Chip budding is a method of propagating trees by grafting a growth bud from a tree of your chosen variety to a rootstock.
Download printable Bud grafting pdf
Bud grafting is done in the summer, between July and September so that the bud has enough of the growing season to heal into the rootstock, but reaches winter dormancy before it can grow. This means that you can chip bud any rootstocks where spring bench grafts have failed, giving you another chance at propagation success in the same year.
Selecting suitable buds for grafting
As with bench grafting, you want to select your bud material from twigs grown in that year. Cut off a scion of this year’s growth, and cut off the leaves (leaving the leaf stalks), this stops the scion drying out by losing water through leaf transpiration.
Find this year’s growth by following down a newly grown twig from the tip until you find a ridged band. This marks the beginning of two-year wood. Cut it off around this point. On a poorly growing tree there might not be much year-growth so just select the best you can find. Tip buds can’t be bud grafted.
Bud grafting and binding
- You will find the buds that you are going to graft to your rootstock between the leaf stalk and the stem. It is best to choose a bud from the central section of this year’s growth. Buds close to the base are woodier and more difficult to cut off, buds near the tip will be less developed.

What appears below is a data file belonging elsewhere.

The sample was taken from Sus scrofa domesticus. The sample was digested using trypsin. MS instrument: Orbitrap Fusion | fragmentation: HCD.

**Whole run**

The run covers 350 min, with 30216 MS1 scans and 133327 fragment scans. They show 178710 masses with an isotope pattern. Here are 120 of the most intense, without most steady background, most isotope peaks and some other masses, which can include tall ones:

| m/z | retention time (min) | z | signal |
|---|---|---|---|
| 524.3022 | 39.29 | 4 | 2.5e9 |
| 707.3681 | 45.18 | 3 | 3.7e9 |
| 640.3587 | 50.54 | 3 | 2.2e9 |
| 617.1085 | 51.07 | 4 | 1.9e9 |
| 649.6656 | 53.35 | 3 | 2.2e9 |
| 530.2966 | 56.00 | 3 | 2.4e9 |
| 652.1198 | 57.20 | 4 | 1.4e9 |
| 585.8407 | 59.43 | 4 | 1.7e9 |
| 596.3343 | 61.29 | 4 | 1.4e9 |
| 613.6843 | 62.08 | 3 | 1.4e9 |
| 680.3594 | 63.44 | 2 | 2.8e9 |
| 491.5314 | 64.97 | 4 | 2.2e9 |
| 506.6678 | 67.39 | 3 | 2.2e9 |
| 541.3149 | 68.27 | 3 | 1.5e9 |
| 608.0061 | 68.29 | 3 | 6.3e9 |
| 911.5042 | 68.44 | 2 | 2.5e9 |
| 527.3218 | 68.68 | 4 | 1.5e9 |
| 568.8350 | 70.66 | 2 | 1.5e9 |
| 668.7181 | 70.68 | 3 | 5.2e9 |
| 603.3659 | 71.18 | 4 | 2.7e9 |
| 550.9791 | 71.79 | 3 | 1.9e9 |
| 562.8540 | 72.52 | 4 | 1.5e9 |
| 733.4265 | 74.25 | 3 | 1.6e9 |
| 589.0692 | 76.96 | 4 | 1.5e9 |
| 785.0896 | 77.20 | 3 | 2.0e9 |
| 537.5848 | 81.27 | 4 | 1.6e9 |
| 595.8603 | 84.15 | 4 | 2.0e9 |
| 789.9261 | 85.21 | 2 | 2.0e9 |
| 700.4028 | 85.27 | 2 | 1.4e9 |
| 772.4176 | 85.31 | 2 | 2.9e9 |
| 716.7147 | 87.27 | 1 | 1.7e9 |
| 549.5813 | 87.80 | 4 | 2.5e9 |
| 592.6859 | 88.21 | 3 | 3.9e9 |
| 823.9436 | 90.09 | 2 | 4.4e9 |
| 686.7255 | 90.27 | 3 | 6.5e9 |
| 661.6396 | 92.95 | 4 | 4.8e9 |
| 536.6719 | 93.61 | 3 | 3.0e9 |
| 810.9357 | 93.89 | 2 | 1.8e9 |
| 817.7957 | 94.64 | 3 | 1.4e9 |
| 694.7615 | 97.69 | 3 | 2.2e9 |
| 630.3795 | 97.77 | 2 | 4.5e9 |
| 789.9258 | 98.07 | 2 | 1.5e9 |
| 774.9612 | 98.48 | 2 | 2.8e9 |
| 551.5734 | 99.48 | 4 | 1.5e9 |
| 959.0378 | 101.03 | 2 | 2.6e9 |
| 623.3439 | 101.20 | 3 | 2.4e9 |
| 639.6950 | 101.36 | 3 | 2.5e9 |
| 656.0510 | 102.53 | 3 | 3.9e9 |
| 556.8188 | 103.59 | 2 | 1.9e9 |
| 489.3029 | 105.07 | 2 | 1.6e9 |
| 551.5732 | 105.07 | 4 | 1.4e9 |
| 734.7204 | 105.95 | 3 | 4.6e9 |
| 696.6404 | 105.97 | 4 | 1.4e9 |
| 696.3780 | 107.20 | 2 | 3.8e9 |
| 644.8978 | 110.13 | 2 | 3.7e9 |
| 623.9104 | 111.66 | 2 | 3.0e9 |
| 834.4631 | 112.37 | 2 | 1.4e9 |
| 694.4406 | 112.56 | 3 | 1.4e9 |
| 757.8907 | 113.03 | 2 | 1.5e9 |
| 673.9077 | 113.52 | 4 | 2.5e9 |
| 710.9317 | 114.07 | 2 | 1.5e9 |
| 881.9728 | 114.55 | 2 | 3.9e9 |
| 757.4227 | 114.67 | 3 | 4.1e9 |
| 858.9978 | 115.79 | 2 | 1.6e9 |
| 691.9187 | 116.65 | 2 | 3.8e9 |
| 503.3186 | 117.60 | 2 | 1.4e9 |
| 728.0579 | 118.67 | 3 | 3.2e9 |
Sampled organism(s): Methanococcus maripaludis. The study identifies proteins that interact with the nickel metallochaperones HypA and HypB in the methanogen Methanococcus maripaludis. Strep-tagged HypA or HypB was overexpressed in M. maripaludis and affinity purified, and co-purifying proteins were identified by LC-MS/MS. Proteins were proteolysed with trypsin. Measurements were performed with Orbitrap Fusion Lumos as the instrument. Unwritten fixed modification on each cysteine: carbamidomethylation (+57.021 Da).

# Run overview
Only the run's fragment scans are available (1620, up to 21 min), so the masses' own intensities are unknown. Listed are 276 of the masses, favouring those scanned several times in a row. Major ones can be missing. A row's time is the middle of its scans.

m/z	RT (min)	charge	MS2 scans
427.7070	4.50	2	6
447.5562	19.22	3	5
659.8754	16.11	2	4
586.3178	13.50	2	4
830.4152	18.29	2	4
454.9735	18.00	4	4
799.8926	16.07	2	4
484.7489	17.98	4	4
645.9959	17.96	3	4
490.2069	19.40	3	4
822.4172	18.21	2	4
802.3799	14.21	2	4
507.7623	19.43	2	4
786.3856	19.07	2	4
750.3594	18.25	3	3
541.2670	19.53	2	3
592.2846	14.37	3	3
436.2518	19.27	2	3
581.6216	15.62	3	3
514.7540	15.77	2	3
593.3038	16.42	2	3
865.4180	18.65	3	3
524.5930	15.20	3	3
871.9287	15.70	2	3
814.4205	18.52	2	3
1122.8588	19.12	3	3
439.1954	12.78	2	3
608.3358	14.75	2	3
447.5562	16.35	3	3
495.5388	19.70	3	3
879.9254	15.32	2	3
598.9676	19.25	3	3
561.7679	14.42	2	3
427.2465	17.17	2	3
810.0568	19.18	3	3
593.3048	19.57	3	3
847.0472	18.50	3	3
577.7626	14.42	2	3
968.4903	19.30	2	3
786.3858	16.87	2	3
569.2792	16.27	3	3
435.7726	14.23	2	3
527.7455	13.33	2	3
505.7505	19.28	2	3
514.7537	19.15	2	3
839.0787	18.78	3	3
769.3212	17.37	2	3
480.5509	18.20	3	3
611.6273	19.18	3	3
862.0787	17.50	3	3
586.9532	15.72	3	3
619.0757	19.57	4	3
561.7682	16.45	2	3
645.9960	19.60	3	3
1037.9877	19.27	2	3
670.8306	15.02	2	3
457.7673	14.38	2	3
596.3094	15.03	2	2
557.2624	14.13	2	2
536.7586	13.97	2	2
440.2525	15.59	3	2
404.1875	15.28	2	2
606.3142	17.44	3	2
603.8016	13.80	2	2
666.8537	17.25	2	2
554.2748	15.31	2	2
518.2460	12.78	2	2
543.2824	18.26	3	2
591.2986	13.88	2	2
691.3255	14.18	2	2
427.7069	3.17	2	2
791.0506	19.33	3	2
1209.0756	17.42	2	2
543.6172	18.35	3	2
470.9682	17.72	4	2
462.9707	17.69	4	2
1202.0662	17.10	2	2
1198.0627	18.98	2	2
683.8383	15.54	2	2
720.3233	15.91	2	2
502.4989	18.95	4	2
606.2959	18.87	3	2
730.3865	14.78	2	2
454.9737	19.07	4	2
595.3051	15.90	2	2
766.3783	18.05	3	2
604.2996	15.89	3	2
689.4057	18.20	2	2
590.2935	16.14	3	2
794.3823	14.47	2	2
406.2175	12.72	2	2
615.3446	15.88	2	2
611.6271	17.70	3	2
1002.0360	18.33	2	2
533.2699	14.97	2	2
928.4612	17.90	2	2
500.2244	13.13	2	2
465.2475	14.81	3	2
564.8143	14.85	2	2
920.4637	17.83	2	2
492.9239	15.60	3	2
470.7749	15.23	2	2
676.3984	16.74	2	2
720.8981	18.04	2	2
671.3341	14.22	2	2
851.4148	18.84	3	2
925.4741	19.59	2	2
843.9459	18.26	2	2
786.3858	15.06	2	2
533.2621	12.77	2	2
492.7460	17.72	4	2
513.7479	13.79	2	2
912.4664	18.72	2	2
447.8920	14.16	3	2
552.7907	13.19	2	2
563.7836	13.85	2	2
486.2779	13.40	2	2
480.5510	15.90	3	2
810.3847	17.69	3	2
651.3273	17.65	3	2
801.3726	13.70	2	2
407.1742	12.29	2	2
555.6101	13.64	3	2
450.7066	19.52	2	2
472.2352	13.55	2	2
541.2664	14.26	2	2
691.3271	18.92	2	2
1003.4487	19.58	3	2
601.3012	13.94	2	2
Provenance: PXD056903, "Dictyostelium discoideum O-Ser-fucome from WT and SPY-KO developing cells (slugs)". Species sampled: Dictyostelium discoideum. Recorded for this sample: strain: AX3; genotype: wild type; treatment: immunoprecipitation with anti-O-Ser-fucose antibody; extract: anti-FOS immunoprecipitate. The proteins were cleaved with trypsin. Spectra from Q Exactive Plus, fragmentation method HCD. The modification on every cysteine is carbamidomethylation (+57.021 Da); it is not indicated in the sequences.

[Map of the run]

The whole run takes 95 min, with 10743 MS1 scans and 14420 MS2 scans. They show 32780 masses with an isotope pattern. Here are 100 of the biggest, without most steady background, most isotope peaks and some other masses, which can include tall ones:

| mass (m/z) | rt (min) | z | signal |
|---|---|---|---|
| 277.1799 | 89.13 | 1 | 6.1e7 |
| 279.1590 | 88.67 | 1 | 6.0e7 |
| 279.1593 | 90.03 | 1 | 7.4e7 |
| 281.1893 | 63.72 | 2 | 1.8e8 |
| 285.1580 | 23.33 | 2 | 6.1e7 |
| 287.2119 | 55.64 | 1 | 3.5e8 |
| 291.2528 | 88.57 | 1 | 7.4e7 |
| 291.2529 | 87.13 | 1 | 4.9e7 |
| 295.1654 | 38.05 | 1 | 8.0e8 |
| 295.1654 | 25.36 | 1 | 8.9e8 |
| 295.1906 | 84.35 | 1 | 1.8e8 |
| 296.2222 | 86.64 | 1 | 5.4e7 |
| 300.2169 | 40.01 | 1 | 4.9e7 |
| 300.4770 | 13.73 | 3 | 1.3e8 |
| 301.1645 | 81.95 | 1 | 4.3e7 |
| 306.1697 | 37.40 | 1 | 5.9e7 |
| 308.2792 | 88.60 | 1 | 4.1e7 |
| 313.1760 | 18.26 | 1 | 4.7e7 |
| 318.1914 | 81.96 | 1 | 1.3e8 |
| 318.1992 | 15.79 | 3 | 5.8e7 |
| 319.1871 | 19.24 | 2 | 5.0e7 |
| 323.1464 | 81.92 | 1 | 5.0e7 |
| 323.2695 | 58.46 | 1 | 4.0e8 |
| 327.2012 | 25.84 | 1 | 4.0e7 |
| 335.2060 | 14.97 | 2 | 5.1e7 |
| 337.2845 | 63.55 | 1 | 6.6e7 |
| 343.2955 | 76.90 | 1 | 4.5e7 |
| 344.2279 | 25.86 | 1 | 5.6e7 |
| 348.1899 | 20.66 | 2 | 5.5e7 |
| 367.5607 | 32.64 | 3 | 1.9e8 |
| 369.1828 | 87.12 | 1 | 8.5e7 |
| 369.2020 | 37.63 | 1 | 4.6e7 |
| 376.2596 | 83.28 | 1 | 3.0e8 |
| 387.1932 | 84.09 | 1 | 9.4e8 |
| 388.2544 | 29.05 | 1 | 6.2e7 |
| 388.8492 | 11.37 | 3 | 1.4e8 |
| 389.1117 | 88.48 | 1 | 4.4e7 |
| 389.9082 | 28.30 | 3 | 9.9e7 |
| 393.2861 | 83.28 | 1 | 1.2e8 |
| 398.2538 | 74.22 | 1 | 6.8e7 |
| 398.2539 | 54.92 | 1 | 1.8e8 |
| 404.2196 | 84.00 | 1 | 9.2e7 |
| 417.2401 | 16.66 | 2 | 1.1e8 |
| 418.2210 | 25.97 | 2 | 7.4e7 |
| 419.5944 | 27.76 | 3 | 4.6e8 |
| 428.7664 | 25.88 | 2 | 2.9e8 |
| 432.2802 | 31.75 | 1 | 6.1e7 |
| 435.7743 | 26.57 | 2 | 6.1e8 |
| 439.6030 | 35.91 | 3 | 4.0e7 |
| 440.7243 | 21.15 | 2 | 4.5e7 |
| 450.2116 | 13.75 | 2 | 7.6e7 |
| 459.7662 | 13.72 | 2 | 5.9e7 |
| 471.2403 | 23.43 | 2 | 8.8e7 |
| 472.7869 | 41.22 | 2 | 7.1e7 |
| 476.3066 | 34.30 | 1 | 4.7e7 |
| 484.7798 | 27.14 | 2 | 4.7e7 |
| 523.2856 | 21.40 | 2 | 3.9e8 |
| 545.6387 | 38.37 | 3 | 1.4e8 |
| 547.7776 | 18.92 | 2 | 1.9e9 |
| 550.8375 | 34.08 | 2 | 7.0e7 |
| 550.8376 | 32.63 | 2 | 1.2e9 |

- Make a cut at about 45° down into the scion wood, about an inch below the bud. The cut should be deep enough to go through the rind and slightly into the wood, but not deeper.
- Remove the knife and do exactly the same about one inch above the same bud.
- From here, carefully draw the knife down behind the bud in a slicing motion making use of the whole length of the knife, until you reach the first cut.
- Using the leaf stalk as a handle, remove the bud. Be careful not to touch the cut surface as the natural oils and dirt from your skin can interfere with the grafting process of ‘healing’. Carefully, and using the cut out bud as a size guide, take a corresponding slice out of a bare patch of your rootstock.
- Insert the bud slice into the rind gap you have just created in the rootstock. It should be partially held in place by the flap at the bottom that you created with your first 45° slice. Take care to ensure that the cambium layers of the bud and rootstock sections meet, as it is these growing regions that will heal together. Holding the bud carefully in place, press down on the leaf stalk until it breaks off. Its job as a handle is over.
- Starting from the bottom, firmly wrap the bud in place with grafting tape (strips of freezer bag or heavy cling film will work too). Make sure you overlap the tape as you wrap it up, over the bud itself, and right up over the top cut.
- Unless you have self-adhesive grafting tape, tie it off with one or two half hitch knots. The purpose of binding the graft is twofold; firstly it holds tightly the cambium layers together to ensure good enough contact for healing, and secondly it stops the graft from drying out.
- Label your tree with the variety name, rootstock type, date grafted and how many grafts.
Bud grafting aftercare
The graft should heal in the following four weeks, but it is best to keep it wrapped up until the following spring. Before bud burst in spring, carefully remove the binding to see whether it has taken.
If it hasn’t, don’t worry, you still have a viable rootstock that you can bench graft with and have another go.
If it has taken, then cut the top off the rootstock down to just above the bud you have grafted, sloping your cut away from the bud to direct away rain water.
If both your grafts have taken, decide which one looks stronger and cut off the other. If you’re keeping the top graft, flick the lower bud out to stop it growing. Remove any other buds that try to grow from the rootstock.
Bud grafting in photos